The national pratfall
Published Thursday, 23-Jul-2009 in issue 1126
A GLBT march on Washington should be a great idea. It should energize the pro-equality community and rally the nation. It should move the president and push Congress into repealing all those laws that punish us for the “crimes” of living and loving while queer.
The Oct. 11 National Equality March, spearheaded by longtime activist Cleve Jones, should do all those things, but I fear it won’t. Even worse, the event could damage the movement at a pivotal time.
That’s because the march has a fatal flaw: It asks GLBT Americans and allies to waste time, money and energy traveling to Washington, D.C., when we need to stay home and organize in our own backyards.
This flaw is born from a fundamental misunderstanding of how change comes to the Capitol. D.C.-based lobbying is important, but true change only arrives via events that happen far outside the Beltway.
Here’s the hard truth: No one wins a vote in the House of Representatives or the Senate until they’ve changed attitudes in places that are dozens, hundreds and thousands of miles from Capitol Hill. All the visits to Congress and all the rallies on the National Mall aren’t half as important as what happens in Des Moines, Fresno, Baltimore, Dallas, Boston and hundreds of other places in the country.
Take the case of Democrat Nancy Pelosi. Why do you suppose the Speaker of the House is pro-GLBT? Is it because she is a saint who supports our cause even when her constituents don’t? Not exactly.
Since 1987 Pelosi has represented the 8th District of California, which encompasses the Castro. Not only does her district include the highest number of same-sex couples in the nation, but it has also been the site of the most sustained GLBT organizing effort in history.
Beginning in the 1960s, continuing with Harvey Milk’s campaigns, moving through AIDS activism and up to today, the 8th provides a model of how GLBT people can organize locally. These days an anti-GLBT politician could neither get elected nor stay in office in the California 8th.
Here’s a political pop quiz.
Question: When will the Defense of Marriage Act, the “Don’t Ask, Don’t Tell” ban on lesbians and gays in the military and other discriminatory laws be repealed?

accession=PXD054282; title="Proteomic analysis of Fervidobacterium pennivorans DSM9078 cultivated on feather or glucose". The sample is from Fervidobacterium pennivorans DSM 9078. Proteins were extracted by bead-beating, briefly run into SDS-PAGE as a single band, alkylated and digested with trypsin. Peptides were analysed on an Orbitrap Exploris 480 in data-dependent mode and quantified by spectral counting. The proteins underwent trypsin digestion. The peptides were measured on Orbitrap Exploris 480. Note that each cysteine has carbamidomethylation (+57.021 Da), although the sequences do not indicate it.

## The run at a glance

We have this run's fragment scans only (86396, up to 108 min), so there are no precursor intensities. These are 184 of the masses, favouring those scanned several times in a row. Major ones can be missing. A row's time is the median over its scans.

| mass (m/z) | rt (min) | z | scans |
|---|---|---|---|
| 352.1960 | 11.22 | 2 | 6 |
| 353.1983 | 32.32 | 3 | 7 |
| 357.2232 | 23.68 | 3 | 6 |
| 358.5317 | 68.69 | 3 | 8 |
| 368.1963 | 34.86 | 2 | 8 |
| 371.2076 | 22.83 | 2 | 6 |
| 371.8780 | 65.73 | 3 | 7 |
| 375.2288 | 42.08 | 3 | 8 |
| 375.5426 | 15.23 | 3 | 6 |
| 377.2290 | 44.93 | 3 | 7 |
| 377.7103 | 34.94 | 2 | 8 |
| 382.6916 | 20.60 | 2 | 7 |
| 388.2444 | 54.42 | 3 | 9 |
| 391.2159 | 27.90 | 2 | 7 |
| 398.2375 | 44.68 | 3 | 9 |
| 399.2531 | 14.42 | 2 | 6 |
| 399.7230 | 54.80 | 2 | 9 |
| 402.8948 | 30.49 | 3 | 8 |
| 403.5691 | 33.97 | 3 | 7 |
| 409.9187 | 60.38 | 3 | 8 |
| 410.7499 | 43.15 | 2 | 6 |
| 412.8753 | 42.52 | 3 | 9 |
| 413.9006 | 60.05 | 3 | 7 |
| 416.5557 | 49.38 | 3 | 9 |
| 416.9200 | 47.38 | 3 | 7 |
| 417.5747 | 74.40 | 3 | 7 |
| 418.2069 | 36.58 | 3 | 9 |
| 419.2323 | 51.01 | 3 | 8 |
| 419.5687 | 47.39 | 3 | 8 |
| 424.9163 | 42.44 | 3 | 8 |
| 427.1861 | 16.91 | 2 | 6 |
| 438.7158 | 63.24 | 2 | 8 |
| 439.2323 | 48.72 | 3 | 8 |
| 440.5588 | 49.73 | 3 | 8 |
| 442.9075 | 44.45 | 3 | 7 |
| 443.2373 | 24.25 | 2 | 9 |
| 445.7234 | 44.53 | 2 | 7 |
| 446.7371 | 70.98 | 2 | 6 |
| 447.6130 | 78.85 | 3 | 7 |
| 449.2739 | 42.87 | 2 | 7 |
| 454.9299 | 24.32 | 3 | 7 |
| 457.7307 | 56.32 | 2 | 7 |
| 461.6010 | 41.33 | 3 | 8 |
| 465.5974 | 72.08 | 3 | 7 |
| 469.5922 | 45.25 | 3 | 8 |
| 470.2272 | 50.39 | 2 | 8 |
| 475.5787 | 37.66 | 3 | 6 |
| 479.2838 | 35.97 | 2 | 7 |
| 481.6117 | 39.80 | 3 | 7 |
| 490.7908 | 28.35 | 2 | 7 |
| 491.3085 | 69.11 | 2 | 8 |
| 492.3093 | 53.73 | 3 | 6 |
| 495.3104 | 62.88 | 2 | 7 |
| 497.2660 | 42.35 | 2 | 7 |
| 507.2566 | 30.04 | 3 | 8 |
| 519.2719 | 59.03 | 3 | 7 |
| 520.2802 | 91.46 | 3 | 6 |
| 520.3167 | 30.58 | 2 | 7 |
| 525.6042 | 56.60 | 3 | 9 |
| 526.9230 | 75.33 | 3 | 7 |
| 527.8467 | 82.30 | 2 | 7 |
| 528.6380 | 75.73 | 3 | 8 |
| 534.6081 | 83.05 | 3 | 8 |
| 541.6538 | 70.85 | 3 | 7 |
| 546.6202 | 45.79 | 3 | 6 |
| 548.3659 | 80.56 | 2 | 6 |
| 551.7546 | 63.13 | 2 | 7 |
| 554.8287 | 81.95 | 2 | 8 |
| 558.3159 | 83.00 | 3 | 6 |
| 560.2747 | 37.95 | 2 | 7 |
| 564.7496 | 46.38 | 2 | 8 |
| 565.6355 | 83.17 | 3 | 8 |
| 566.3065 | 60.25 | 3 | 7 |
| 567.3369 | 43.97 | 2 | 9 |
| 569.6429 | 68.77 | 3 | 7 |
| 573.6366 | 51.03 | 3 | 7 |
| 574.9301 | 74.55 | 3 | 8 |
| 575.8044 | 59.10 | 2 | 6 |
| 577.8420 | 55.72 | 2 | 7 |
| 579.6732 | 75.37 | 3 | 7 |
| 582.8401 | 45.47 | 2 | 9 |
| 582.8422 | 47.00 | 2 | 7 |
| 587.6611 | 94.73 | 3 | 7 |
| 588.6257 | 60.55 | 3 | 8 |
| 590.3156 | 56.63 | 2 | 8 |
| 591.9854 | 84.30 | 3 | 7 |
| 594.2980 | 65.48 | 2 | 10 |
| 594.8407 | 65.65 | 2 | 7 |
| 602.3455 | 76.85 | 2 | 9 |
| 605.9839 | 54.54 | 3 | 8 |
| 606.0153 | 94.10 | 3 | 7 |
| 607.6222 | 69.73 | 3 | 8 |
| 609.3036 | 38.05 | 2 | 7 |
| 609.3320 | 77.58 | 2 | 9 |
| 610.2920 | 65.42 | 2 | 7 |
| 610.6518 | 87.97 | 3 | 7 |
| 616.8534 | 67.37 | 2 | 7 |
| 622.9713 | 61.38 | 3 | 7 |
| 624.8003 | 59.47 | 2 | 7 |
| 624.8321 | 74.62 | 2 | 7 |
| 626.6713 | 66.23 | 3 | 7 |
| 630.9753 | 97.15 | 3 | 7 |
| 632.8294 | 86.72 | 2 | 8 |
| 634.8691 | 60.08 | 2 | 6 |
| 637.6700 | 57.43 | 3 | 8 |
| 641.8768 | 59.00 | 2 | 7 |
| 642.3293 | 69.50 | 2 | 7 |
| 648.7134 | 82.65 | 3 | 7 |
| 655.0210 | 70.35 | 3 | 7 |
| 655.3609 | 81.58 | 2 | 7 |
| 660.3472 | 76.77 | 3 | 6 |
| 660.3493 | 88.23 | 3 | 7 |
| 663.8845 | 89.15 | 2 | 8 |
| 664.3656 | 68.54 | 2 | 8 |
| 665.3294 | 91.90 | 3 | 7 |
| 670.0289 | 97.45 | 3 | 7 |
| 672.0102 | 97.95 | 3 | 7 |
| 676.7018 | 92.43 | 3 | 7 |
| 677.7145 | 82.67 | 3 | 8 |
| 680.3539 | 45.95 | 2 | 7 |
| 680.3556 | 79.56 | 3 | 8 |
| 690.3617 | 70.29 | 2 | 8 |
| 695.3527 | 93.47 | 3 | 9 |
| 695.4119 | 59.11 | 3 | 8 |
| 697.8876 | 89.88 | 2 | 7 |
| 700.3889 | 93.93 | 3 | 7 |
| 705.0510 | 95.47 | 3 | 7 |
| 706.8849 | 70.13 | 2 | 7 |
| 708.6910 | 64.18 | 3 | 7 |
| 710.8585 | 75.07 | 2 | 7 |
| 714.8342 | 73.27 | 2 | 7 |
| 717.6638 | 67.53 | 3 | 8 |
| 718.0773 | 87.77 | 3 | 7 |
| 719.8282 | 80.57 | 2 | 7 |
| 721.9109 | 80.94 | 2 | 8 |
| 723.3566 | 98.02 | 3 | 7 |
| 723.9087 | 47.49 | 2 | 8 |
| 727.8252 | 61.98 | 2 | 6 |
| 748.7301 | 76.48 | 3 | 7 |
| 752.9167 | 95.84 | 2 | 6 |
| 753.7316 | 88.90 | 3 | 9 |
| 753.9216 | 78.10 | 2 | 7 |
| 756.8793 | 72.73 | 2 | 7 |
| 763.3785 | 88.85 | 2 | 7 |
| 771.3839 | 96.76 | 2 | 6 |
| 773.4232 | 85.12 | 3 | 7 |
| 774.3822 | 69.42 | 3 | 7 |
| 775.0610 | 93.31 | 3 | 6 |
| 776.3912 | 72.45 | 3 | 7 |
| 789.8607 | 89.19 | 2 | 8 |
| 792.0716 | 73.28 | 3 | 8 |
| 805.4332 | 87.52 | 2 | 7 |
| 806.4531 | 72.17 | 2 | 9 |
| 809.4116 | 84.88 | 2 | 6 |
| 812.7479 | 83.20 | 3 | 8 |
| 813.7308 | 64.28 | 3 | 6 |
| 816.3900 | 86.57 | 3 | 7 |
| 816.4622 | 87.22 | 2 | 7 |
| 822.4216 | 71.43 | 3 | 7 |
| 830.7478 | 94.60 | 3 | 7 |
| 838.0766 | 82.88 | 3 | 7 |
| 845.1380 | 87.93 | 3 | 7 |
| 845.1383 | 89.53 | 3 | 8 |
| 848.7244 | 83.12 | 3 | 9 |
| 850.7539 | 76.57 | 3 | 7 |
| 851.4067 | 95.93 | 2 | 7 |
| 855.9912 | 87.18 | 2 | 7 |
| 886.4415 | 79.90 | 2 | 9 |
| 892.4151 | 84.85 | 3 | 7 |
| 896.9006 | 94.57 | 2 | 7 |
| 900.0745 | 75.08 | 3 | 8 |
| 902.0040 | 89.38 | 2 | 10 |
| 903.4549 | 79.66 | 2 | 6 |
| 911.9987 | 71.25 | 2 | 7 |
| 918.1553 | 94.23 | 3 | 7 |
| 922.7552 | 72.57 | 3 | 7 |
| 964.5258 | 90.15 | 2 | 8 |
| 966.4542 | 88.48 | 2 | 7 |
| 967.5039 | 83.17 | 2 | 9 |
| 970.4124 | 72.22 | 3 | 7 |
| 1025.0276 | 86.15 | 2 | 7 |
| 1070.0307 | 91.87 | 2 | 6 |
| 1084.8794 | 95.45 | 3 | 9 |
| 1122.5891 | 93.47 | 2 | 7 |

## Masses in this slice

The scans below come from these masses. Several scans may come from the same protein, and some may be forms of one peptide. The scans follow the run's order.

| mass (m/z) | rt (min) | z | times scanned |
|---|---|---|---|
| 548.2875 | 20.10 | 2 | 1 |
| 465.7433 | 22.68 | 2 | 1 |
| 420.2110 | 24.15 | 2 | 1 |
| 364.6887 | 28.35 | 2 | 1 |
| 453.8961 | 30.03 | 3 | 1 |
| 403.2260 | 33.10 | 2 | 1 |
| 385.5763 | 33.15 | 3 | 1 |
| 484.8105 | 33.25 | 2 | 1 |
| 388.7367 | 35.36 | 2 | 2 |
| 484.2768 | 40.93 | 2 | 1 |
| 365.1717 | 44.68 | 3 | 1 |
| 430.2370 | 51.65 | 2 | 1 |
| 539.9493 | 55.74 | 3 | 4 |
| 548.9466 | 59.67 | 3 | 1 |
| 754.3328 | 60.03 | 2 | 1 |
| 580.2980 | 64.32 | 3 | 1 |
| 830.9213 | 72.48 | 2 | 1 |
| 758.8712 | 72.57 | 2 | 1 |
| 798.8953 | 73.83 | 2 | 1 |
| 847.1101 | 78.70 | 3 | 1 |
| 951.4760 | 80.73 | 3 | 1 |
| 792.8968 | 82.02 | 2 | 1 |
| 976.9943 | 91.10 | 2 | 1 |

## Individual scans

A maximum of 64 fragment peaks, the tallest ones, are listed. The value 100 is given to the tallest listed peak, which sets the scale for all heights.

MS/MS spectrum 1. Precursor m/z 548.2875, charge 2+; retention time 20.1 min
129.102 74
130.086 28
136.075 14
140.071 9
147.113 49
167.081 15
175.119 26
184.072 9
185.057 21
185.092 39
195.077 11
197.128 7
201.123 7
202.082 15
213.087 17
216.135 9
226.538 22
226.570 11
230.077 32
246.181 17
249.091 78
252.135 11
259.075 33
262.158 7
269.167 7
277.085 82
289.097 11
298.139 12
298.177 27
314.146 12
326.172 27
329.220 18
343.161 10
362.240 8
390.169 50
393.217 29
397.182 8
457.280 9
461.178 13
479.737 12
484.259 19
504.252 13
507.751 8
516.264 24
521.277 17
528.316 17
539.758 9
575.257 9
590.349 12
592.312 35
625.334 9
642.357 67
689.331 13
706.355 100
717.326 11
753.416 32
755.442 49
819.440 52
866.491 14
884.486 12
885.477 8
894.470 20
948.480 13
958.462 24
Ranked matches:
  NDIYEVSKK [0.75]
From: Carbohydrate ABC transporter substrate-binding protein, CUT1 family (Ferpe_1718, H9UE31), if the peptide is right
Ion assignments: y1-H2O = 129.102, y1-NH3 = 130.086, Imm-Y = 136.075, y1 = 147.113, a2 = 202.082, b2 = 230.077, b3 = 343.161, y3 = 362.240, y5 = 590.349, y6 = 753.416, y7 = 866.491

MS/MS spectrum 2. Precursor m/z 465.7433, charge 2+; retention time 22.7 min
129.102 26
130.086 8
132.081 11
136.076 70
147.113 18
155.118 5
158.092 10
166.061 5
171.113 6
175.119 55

Answer: When 219 members of the House and 60 senators realize that their constituents no longer support politicians who work against equality. Those numbers are the votes needed to pass legislation and send it to President Barack Obama for his signature.
Although march leaders say they intend to organize all 435 Congressional districts, pulling people out of their hometowns and sending them on a costly trip won’t do that. If only 5,000 people attend the march and each one spends a mere $500 on travel expenses, this one event will burn through $2.5 million that could have been put into local organizing.
The cost is worrisome in the midst of a record-breaking recession. An upcoming vote on marriage equality in Maine and another possible vote in California also need all the financial support we can provide.
March organizers aren’t villains, and they’re not fools. I’ve long admired politico David Mixner, who first raised the possibility of a march; organizer Torie Osborn, former executive director of the National Gay and Lesbian Task Force; and Cleve Jones.
The California 8th wouldn’t be what it is today without Jones. He also helped transform attitudes about AIDS and gave people a way to cope with the epidemic’s emotional devastation by founding The NAMES Project AIDS Memorial Quilt.
On this project, though, I respectfully disagree with my three heroes.
Mixner blogged that “having matured into a full-fledged civil rights movement, it is essential that our community move outside its own comfort zone.” If I’m reading him correctly, he’s talking about the march and bringing straight friends and allies with us to D.C.
Once again, I respectfully disagree. I don’t think that joining an anonymous crowd in a gay-friendly city like Washington, D.C., takes much courage, even if we drag our straight family and friends along.
For GLBT people and our allies in Missouri, Maine and other states that control key votes in Congress, moving outside our comfort zones means demonstrating in our own backyards. These often-conservative places are where our voices – and the voices of our straight family and friends – must be heard.
A GLBT march on Washington should be a great idea. Sometime in the future it might be. Just not today.